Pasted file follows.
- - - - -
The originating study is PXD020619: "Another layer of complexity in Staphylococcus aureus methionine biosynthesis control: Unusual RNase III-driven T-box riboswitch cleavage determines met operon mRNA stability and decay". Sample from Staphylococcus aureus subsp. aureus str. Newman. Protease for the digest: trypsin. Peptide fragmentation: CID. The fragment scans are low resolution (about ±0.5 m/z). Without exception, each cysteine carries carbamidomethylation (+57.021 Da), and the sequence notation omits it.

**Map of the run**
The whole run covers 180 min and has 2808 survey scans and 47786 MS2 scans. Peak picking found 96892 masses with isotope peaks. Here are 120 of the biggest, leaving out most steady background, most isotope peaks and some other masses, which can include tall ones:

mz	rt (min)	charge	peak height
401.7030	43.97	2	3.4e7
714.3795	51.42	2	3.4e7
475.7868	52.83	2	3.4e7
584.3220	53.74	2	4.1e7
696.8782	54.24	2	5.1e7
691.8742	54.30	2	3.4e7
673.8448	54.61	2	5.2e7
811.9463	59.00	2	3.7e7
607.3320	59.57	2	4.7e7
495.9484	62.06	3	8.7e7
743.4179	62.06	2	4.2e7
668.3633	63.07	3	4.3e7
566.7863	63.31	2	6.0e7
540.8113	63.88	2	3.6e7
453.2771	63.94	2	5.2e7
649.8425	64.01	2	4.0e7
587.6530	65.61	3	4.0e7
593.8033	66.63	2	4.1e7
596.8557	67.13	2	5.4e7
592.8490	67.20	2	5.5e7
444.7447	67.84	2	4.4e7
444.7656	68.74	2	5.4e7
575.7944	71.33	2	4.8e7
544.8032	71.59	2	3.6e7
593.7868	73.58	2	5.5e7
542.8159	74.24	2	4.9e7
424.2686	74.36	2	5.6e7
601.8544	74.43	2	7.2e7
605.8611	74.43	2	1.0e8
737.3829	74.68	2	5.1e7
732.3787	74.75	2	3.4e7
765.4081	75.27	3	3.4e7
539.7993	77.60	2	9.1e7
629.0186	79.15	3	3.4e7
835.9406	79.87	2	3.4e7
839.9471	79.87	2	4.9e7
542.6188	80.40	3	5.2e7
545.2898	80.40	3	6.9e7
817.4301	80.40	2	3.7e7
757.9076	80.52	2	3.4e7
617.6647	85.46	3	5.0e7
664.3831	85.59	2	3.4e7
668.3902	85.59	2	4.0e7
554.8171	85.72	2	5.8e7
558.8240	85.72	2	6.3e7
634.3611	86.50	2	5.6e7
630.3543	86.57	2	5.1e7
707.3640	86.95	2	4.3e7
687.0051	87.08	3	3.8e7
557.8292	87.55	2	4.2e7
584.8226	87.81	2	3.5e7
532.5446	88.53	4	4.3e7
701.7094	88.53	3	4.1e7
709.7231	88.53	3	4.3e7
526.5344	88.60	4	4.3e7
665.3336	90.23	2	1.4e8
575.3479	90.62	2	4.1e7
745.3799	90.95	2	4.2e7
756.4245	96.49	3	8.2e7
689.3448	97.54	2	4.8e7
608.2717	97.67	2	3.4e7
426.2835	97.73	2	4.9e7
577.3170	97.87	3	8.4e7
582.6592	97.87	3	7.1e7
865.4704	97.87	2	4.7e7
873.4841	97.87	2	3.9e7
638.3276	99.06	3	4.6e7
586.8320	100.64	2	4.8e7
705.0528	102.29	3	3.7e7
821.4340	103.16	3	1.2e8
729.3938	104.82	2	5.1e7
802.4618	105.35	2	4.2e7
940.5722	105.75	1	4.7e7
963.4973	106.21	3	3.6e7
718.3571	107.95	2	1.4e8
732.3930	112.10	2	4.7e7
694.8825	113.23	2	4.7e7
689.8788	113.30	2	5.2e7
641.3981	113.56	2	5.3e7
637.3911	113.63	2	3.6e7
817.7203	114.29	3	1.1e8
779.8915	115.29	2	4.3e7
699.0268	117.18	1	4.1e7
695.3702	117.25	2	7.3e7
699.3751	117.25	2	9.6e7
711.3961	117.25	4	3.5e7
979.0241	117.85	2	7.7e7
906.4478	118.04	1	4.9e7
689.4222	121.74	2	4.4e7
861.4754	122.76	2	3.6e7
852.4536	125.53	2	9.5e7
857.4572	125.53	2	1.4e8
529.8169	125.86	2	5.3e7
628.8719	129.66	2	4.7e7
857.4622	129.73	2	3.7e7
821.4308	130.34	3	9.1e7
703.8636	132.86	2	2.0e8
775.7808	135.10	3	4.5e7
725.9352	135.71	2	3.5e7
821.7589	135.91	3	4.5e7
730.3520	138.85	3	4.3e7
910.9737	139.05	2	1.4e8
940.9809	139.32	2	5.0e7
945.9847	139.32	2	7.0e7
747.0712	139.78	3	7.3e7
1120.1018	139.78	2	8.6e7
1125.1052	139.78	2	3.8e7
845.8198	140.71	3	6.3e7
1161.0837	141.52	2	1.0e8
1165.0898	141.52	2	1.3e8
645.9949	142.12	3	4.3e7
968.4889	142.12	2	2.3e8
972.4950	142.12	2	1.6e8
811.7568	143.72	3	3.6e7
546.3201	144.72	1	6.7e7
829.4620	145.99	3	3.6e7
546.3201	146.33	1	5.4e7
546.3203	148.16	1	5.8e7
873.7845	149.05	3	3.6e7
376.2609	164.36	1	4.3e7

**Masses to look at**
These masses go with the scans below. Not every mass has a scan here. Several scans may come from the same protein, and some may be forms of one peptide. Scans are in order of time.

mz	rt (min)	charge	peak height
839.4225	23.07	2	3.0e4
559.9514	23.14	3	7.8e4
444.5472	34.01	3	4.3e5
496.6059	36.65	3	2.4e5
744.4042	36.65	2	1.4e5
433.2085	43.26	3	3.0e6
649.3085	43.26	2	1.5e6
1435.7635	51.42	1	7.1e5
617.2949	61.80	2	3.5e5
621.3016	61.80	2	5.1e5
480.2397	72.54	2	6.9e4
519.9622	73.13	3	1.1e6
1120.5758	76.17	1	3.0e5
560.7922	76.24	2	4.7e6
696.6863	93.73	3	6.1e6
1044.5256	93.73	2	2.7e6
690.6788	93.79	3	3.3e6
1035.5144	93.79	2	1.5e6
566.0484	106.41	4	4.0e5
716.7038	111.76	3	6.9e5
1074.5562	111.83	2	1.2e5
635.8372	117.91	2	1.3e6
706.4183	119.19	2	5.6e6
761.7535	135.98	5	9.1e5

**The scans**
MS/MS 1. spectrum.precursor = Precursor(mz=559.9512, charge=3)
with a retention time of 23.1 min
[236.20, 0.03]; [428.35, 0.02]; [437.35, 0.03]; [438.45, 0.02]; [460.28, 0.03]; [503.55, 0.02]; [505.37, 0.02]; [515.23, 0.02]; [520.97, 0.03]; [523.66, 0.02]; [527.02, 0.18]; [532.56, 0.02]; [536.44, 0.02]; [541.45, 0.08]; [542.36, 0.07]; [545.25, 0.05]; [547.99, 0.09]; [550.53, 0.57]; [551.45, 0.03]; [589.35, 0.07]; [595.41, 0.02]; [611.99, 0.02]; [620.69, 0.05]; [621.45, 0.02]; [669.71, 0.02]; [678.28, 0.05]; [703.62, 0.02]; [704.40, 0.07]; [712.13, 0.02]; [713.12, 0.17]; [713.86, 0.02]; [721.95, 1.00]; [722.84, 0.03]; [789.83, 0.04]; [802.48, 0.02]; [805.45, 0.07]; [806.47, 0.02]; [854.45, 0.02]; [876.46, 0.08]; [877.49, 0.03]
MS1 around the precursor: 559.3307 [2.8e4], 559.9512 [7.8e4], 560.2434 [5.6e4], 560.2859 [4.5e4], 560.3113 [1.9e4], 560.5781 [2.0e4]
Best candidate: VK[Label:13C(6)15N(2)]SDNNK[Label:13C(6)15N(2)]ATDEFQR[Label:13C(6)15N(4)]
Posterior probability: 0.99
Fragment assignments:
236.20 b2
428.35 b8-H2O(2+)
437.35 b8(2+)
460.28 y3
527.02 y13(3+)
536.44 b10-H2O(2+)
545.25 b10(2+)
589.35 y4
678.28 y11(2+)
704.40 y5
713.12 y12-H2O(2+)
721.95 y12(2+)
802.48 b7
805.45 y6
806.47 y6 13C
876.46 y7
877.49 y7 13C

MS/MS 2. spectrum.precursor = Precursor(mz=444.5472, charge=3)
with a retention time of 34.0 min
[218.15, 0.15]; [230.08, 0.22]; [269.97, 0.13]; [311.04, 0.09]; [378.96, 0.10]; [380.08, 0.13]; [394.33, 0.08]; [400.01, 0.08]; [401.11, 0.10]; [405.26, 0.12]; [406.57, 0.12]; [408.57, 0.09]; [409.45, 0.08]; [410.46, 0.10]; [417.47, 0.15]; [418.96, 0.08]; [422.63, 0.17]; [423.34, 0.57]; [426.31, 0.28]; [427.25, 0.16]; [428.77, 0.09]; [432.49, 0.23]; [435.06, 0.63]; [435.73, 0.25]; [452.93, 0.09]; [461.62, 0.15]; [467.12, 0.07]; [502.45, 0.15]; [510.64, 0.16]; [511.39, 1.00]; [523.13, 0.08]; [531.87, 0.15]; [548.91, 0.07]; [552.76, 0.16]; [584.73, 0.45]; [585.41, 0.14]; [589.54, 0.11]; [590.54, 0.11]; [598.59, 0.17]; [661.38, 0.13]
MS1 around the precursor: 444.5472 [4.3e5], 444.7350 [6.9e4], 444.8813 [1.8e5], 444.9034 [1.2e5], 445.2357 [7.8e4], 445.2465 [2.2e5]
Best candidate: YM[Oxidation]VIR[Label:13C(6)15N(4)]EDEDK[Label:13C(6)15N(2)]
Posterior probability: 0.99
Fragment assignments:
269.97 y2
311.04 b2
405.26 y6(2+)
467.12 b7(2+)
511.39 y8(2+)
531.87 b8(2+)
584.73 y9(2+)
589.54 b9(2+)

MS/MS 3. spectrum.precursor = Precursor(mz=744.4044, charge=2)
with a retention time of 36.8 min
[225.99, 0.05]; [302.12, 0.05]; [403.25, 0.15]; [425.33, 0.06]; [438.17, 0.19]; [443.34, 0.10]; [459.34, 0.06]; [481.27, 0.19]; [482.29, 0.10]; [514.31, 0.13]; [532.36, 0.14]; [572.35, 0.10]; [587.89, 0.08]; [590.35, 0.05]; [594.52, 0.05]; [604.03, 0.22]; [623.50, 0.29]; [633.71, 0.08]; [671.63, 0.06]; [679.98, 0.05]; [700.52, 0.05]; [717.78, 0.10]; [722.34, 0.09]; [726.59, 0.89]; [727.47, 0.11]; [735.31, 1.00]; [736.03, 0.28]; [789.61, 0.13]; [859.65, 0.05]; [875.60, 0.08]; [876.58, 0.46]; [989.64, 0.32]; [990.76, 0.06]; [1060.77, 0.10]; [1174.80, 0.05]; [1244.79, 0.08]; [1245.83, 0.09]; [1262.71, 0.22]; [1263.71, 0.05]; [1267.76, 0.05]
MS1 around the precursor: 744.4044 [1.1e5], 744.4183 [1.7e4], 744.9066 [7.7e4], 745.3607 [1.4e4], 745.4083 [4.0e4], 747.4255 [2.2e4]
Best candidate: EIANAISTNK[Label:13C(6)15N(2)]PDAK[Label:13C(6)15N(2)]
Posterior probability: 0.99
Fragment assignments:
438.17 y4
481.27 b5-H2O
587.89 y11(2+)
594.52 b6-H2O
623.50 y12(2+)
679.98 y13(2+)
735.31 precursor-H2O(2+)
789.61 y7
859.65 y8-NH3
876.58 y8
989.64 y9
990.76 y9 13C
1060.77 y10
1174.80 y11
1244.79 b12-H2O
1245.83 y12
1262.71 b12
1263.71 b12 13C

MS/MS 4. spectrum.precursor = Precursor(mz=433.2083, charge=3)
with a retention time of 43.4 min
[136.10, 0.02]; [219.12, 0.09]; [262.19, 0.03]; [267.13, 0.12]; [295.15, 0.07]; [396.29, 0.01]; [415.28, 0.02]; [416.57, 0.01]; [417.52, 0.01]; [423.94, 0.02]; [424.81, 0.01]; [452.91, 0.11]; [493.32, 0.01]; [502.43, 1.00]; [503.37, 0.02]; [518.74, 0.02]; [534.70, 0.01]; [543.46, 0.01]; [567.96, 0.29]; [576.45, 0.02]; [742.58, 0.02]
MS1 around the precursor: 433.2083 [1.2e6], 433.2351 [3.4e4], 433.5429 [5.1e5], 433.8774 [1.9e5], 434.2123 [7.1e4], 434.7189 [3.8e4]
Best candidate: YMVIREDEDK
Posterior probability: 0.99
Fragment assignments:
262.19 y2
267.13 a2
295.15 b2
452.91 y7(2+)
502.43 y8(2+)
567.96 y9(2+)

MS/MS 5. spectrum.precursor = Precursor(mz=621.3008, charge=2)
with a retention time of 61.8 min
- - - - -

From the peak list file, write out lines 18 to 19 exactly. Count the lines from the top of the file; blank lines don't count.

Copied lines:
540.8113	63.88	2	3.6e7
453.2771	63.94	2	5.2e7